For Syria, a nation wracked by nearly three decades of political turbulence following
its independence from France, Hafez Assad and his son Bashar represent a dramatic
change -- a ruling family that has formed the longest, most stable political legacy
in the Arab world. But despite being part of the same lineage, the two Assads
have starkly different styles in leadership and policy.
For Hafez Assad,
he used the umbrella of pan-Arab nationalism to end the fractious ethnic fighting
within Syria and ushered in an era of diplomacy, secularism and unification.
al-Assad was really truly one of the last of a generation of pan-Arab nationalist
leaders. He defined the contemporary history of Syria," Edward Djerejian,
former U.S. ambassador to Syria, told the NewsHour in 2000 after Assad's death.
think one of his achievements was to really build a regional political role for
Syria, to have Syria considered and acted upon as a major player not only in the
Arab-Israeli conflict in terms of issues of war and peace, but in terms of the
Middle East peace process ... he did much to amplify Syria's regional role, and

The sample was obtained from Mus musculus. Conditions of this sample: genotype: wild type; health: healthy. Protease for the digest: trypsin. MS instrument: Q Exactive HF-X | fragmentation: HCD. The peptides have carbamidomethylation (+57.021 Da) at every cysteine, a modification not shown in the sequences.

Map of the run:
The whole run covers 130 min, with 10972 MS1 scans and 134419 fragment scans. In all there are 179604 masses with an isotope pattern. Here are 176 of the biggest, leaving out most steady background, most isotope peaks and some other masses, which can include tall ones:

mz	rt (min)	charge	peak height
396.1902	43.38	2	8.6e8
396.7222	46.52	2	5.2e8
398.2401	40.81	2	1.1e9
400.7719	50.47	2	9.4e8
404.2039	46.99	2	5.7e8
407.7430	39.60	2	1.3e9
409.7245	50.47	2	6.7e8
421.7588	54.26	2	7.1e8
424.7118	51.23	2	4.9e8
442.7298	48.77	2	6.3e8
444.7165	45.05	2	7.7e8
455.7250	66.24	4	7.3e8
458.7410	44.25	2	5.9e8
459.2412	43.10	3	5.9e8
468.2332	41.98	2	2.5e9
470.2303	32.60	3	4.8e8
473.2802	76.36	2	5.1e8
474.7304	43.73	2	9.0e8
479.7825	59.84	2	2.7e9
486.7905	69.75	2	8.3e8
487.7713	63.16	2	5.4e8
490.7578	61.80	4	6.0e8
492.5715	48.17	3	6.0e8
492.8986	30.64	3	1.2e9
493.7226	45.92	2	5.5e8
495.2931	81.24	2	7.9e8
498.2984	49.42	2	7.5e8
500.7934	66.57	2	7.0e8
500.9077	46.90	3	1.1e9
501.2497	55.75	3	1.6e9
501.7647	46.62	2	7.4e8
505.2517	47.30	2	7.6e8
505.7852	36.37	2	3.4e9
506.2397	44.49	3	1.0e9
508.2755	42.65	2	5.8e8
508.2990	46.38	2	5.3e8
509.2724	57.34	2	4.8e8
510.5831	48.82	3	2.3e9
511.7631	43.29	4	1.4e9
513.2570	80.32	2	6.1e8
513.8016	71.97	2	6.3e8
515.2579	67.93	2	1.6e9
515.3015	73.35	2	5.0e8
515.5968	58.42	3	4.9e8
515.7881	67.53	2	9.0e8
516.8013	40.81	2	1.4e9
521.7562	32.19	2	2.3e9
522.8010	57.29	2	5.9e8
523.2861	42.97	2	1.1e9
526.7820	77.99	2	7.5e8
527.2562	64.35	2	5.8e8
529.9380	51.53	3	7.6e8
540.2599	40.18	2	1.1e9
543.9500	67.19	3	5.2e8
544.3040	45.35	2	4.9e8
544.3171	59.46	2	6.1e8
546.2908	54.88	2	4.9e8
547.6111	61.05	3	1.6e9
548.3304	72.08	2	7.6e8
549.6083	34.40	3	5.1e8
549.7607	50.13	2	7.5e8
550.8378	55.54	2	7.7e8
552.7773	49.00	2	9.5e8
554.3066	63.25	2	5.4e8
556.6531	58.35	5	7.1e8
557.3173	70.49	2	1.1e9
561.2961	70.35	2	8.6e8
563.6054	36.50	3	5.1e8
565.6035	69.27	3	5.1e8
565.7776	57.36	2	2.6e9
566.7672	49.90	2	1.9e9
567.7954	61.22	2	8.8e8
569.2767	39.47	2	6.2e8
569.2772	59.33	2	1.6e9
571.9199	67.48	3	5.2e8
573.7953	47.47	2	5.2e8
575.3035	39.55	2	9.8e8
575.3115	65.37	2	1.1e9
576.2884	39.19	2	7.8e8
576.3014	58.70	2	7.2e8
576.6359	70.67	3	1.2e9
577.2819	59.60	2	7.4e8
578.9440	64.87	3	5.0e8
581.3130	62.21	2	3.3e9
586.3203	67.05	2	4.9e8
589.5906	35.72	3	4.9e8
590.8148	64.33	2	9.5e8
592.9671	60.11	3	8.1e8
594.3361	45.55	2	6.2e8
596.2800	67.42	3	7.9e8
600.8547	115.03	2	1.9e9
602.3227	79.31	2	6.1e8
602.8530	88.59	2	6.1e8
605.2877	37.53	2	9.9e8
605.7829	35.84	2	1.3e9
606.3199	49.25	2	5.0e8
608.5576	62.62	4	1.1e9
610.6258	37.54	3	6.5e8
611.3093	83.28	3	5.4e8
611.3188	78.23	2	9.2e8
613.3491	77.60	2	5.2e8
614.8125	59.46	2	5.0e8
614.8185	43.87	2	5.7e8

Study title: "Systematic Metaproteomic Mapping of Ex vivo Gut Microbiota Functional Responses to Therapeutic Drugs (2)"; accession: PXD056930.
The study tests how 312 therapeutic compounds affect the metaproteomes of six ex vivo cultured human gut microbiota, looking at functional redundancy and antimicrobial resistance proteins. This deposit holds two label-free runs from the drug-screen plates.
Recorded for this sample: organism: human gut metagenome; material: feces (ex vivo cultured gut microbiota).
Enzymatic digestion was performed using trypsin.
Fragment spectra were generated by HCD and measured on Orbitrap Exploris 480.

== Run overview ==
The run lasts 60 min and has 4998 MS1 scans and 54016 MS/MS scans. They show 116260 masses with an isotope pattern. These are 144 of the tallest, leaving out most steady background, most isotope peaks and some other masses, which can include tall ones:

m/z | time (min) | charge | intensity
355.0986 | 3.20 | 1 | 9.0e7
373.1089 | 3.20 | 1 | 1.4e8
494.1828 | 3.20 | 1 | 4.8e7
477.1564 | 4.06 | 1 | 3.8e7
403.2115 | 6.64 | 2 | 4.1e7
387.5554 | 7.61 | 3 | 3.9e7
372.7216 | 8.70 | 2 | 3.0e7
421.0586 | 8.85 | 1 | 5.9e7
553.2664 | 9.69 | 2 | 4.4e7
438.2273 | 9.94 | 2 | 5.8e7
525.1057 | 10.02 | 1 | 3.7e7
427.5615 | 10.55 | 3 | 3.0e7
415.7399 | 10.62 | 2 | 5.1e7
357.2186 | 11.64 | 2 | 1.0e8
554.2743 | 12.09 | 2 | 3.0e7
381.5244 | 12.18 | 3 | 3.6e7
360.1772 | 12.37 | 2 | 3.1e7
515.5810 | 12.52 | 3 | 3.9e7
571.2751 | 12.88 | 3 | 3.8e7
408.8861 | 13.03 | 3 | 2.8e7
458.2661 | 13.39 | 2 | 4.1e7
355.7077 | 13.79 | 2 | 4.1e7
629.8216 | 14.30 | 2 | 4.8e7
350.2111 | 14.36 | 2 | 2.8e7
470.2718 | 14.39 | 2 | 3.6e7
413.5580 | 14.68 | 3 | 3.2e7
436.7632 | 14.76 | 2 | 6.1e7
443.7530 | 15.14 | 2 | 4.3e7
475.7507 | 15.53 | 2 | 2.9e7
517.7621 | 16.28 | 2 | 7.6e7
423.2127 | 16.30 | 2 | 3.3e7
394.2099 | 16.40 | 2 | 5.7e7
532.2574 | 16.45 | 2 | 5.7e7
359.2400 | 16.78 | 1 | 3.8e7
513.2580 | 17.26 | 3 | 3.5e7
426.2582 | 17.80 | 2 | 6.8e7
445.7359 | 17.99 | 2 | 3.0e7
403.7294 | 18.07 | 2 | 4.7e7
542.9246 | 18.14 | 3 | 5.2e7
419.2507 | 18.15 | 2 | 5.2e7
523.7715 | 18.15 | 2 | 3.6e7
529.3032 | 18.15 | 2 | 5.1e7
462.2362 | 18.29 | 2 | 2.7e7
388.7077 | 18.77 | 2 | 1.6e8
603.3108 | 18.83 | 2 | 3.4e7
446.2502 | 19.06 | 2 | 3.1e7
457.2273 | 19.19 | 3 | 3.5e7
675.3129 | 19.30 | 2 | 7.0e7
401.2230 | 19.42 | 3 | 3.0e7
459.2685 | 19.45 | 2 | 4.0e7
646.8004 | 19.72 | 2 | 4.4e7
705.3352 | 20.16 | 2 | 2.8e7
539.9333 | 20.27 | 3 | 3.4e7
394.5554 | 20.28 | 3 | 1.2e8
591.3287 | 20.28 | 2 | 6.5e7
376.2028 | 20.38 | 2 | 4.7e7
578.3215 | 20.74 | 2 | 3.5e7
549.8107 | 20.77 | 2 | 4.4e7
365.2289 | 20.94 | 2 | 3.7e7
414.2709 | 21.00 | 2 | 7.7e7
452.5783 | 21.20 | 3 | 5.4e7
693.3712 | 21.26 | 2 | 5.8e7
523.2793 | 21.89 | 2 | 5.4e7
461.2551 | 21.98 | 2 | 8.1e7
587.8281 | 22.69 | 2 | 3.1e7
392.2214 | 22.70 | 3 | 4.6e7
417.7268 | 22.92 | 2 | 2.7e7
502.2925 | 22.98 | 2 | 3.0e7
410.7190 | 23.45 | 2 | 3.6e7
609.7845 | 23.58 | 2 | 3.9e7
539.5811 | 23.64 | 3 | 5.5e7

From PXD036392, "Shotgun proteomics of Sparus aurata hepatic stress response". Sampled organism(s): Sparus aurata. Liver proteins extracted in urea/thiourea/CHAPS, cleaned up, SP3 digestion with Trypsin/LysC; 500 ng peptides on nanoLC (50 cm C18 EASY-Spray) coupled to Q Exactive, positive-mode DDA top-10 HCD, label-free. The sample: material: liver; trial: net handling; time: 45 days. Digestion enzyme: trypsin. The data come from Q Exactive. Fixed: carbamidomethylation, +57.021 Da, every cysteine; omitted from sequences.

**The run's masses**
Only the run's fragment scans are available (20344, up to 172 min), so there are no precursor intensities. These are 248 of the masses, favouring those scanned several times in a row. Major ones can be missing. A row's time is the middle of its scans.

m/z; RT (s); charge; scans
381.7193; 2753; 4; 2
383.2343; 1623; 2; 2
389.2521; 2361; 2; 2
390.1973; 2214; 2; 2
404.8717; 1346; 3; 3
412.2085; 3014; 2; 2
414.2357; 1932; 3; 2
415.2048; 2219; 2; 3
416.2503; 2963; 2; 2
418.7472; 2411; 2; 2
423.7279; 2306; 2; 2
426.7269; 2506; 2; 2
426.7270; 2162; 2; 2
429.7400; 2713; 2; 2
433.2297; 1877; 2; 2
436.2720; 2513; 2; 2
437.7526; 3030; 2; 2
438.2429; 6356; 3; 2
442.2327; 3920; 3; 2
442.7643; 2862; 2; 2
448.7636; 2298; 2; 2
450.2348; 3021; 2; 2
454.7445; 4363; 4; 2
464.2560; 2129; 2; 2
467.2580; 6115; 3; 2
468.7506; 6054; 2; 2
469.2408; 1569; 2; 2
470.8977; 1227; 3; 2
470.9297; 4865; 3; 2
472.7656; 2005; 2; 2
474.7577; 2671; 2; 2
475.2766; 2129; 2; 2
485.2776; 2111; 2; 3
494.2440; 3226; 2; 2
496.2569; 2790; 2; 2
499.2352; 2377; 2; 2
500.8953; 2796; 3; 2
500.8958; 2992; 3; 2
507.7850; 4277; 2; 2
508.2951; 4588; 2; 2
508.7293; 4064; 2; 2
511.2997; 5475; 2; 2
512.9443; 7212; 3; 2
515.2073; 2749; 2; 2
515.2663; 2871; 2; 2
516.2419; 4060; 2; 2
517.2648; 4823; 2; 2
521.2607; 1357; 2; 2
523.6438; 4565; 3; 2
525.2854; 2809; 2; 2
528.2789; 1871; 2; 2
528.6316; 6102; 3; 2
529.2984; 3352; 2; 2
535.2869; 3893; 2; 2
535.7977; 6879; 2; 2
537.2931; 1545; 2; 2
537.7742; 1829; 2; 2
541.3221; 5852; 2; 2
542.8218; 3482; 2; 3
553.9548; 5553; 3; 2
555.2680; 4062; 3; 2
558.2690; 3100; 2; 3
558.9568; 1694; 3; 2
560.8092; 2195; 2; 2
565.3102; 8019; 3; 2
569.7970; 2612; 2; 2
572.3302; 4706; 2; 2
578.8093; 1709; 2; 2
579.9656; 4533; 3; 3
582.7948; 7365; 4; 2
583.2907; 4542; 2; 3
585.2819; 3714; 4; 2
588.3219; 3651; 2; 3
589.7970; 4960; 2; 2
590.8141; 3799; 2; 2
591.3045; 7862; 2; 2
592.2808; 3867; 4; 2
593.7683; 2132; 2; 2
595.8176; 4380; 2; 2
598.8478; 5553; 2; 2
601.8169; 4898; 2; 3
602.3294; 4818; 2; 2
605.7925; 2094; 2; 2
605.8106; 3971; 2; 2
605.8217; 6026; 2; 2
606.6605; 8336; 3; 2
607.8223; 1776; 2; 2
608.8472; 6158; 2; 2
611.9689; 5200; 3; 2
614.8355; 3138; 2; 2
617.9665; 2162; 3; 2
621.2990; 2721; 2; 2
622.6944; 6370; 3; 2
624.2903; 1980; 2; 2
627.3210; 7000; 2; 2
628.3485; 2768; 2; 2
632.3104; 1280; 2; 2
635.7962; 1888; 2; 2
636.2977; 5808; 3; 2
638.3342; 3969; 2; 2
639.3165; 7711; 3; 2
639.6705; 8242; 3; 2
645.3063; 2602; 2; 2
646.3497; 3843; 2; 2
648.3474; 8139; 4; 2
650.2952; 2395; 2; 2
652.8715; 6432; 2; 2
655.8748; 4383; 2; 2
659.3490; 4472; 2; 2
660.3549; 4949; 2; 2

also brought stability within Syria for the 30 years he was in power."
his five years at the helm of the Syrian state, Bashar Assad was known first as
a reformer, allowing some political and democratic changes, but in recent years
has been more marked by contradictions and derided for a lack of direction.
Out of the chaos of civil unrest and cycles of
bloody coups that characterized years of postcolonial Syrian politics, emerged
He rose through the ranks of radical Baathists, a socialist
party that aimed to build a pan-Syrian state that stretched from Lebanon through
Iraq and south to Egypt. But as these radicals took power, divisions between the
extremist civilian leaders and more moderate military chiefs grew starker. As
the country's defense minister from 1966 to 1971, Assad had refused to aid Syria's
militarists in their military campaign to aid Palestinians fighting to topple
the king in Jordan. Because of his unwillingness to deploy more forces, Syrian
tanks were soundly defeated. But it was the civilian leadership that took most
of the blame and it was this debacle that led to the coup that brought Assad Sr.